Assessing Physical Activity in People with Mental Illness: 23-Country Reliability and Validity of the Simple Physical Activity Questionnaire (SIMPAQ)
34 Pages Posted: 28 May 2019More...
Background: Physical inactivity is a key contributor to the global burden of disease and disproportionately impacts the wellbeing of people experiencing mental illness. Increases in physical activity are associated with improvements in symptoms of mental illness and reduction in cardiometabolic risk. Reliable and valid clinical tools that assess physical activity would improve evaluation of intervention studies that aim to increase physical activity and reduce sedentary behaviour in people living with mental illness.
Methods: The five-item Simple Physical Activity Questionnaire (SIMPAQ) was developed by a multidisciplinary, international working group as a clinical tool to assess physical activity and sedentary behaviour in people living with mental illness. Investigators from 43 centres in 23 countries collected reliability and validity data on the SIMPAQ from patients with DSM or ICD mental illness diagnoses. Test-retest repeatability was assessed one-week apart. Criterion SIMPAQ validity was assessed against accelerometer-derived measures of physical activity.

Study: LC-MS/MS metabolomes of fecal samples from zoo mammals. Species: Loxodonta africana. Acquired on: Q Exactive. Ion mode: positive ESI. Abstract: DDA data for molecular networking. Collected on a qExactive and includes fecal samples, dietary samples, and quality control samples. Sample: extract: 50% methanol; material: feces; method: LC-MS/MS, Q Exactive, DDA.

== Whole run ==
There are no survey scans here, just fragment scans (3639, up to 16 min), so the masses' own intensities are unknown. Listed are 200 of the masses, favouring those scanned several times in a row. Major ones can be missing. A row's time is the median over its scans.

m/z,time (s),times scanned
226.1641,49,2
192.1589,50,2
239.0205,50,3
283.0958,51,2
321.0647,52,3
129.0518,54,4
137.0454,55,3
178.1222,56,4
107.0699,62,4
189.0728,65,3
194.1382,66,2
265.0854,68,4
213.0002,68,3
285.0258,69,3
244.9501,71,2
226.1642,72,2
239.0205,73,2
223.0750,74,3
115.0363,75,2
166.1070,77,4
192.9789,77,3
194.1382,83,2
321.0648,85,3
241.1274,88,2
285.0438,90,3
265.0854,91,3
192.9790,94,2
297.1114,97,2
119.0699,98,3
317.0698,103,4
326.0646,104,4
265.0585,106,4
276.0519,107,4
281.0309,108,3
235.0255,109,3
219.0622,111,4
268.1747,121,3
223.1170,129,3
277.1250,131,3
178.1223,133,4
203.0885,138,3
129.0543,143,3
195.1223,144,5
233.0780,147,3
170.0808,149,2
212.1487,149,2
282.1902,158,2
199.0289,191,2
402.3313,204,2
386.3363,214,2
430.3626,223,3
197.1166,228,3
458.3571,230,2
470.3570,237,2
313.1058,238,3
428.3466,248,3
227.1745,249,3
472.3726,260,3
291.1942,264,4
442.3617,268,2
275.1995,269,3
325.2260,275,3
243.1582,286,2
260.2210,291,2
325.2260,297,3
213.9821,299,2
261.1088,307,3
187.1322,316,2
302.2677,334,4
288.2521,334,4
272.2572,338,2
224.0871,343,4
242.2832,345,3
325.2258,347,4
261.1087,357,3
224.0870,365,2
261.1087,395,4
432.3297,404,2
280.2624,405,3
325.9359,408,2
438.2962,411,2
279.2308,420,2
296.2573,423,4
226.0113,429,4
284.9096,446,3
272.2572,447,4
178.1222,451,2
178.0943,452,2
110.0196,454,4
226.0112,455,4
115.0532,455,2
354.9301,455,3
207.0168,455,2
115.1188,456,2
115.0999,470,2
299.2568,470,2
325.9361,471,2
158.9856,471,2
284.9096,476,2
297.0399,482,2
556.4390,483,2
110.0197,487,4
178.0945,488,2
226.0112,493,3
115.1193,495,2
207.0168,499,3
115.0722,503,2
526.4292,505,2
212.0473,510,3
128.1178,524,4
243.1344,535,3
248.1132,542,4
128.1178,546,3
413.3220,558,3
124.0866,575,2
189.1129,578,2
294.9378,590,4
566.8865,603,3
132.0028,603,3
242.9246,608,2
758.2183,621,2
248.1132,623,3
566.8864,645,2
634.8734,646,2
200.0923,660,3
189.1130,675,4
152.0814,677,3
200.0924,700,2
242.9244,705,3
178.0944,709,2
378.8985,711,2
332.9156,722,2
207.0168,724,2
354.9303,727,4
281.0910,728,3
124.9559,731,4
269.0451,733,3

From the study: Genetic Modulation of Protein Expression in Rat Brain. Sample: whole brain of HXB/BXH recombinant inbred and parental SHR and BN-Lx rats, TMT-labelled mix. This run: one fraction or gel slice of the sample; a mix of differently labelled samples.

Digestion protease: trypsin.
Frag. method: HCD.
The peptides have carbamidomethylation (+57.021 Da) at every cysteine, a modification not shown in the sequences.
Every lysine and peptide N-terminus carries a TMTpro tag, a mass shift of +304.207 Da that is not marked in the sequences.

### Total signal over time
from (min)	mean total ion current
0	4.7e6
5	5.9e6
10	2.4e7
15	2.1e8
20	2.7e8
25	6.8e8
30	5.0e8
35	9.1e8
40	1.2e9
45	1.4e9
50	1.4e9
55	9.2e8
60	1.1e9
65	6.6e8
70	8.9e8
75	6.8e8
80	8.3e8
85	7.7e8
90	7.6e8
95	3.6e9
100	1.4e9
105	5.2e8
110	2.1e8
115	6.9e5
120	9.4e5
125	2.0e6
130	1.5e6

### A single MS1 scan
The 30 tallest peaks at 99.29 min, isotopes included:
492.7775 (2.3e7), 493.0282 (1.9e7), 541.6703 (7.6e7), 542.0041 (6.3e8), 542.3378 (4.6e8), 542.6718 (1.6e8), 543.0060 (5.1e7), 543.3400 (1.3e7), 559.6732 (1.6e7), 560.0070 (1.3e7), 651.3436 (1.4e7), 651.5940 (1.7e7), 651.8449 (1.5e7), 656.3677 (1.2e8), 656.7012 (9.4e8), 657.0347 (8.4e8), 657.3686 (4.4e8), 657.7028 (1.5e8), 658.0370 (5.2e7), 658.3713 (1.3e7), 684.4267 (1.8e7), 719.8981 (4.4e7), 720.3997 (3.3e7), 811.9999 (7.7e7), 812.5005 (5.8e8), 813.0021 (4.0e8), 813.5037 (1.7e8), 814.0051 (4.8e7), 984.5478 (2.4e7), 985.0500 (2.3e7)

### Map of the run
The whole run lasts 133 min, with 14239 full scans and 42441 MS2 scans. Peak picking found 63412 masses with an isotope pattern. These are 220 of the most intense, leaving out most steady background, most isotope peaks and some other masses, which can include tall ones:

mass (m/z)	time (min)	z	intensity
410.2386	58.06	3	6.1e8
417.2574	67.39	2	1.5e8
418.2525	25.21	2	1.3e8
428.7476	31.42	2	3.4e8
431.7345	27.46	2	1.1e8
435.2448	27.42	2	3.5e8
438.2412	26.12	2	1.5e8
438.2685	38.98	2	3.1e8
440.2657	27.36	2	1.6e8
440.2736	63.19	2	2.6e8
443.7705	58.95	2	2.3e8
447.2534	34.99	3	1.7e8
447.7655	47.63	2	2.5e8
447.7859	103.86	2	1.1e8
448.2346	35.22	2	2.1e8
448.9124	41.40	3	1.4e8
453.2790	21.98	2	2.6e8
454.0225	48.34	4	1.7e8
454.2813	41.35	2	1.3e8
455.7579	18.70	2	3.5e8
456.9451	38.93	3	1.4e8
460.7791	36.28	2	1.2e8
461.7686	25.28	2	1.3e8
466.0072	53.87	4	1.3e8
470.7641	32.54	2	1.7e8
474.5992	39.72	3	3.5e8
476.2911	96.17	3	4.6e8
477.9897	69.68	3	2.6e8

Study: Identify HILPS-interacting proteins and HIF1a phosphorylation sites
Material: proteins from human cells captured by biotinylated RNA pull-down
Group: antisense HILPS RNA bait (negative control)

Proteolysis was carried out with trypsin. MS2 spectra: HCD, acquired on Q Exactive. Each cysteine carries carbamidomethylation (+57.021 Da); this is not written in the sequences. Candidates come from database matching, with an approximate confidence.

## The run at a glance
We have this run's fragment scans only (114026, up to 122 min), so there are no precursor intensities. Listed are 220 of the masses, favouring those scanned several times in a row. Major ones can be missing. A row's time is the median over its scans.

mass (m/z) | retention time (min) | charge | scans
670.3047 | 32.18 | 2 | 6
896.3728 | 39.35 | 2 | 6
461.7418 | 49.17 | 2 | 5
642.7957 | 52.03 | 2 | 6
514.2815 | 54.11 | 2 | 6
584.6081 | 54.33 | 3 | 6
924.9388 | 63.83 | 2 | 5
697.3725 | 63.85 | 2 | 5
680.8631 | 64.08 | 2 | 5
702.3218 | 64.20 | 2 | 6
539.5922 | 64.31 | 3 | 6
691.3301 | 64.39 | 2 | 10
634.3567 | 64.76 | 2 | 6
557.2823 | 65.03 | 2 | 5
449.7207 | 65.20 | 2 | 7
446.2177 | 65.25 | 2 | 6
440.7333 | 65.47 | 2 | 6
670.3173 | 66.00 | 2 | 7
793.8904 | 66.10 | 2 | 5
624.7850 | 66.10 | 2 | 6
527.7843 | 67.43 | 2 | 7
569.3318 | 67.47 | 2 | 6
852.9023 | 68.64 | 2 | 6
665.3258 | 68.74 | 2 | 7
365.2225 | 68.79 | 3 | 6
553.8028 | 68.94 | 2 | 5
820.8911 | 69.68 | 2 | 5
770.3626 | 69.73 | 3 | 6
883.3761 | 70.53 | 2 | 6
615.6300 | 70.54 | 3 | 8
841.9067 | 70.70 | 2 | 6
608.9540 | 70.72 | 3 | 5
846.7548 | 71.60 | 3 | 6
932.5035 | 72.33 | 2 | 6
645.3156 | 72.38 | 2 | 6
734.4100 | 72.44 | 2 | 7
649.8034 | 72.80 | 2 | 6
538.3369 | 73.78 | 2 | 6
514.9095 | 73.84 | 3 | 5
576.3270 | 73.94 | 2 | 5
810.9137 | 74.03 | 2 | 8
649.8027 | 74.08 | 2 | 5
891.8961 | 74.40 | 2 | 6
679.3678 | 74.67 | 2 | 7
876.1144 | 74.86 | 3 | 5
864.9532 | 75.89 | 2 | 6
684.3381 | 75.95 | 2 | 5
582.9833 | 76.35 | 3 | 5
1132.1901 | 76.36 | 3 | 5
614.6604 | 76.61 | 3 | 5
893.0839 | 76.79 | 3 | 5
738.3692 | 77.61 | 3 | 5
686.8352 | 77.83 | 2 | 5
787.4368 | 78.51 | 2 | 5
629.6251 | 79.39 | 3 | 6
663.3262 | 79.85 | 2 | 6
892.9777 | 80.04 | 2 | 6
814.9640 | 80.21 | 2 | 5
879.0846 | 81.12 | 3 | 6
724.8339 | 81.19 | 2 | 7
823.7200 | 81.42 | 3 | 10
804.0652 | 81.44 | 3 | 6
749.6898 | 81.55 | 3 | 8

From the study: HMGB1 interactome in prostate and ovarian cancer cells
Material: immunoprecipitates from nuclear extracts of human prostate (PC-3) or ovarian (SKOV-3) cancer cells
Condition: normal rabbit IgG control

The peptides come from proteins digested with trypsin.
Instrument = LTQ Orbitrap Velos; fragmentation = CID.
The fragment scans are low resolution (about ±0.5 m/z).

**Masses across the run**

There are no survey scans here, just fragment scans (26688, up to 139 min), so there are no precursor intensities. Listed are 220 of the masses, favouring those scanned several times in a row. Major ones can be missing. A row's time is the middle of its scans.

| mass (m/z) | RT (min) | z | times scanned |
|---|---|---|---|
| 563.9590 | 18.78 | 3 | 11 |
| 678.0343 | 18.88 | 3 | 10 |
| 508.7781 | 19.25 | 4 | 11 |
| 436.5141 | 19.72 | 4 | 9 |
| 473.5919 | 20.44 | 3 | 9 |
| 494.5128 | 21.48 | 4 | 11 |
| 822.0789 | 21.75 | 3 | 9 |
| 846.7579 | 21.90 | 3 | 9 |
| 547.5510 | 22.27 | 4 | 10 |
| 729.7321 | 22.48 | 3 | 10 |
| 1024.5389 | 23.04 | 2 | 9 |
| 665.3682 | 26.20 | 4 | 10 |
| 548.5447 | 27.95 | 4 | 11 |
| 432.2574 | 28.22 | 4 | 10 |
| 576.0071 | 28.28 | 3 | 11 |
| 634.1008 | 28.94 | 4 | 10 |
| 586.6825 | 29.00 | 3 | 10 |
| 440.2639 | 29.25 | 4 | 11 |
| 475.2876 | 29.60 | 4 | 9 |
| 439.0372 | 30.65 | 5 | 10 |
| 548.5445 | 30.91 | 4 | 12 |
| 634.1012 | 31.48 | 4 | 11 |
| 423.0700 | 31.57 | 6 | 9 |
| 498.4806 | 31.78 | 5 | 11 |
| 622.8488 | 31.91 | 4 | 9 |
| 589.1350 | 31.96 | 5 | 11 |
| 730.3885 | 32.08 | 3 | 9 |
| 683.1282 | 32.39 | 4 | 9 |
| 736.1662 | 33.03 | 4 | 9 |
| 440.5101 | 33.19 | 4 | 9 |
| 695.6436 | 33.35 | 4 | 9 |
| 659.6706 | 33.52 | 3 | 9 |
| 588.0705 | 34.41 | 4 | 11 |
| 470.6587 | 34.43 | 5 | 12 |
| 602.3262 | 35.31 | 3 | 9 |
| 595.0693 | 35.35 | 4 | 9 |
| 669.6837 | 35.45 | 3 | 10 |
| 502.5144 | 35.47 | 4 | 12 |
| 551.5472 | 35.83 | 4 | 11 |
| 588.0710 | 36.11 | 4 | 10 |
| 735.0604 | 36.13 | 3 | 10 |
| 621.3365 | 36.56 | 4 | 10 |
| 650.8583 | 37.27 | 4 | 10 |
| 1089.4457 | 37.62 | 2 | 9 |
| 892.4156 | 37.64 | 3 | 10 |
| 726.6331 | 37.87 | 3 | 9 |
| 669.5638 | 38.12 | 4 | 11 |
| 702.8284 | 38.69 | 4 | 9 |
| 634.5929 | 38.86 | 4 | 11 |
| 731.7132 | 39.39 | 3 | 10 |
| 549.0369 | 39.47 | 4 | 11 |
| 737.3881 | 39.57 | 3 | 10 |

Findings: Data were obtained from 1,010 participants. The SIMPAQ had good test-retest reliability (Spearman rho approximately 0.70). Criterion validity for moderate-vigorous physical activity was comparable to studies conducted in general population samples. Criterion validity of the sedentary behaviour item was poor. An alternative method to calculate sedentary behaviour had greater criterion validity. This alternative method is recommended for use in future studies employing the SIMPAQ.
Interpretation: The SIMPAQ is a brief measure of physical activity and sedentary behaviour that can be reliably and validly administered by health professionals.
Funding Statement: SR is funded by an NHMRC Early Career Fellowship (APP1123336). BS is supported by Health Education England and the National Institute for Health Research HEE/ NIHR ICA Programme Clinical Lectureship (ICA-CL-2017-03-001). FG and BS are part supported by the Maudsley Charity and the National Institute for Health Research (NIHR) Collaboration for Leadership in Applied Health Research and Care South London (NIHR CLAHRC South London) at King’s College Hospital NHS Foundation Trust with support from the National Institute for Health Research (NIHR) Biomedical Research Centre at South London and Maudsley NHS Foundation Trust. The views expressed in this publication are those of the authors and not necessarily those of the NHS, the National Institute for Health Research or the Department of Health and Social Care. JBA was supported by the Spanish Ministry of Education (FPU13/05130).
Declaration of Interests: We confirm that authors have no competing interests.
Ethics Approval Statement: Approval was obtained from the Human Research Ethics Committee (HREC) of UNSW Sydney, Australia (HC15586) as the lead site. Details of individual site ethics approvals from participating sites are listed in Supplementary material.
Keywords: physical activity, exercise, mental illness, measurement, validity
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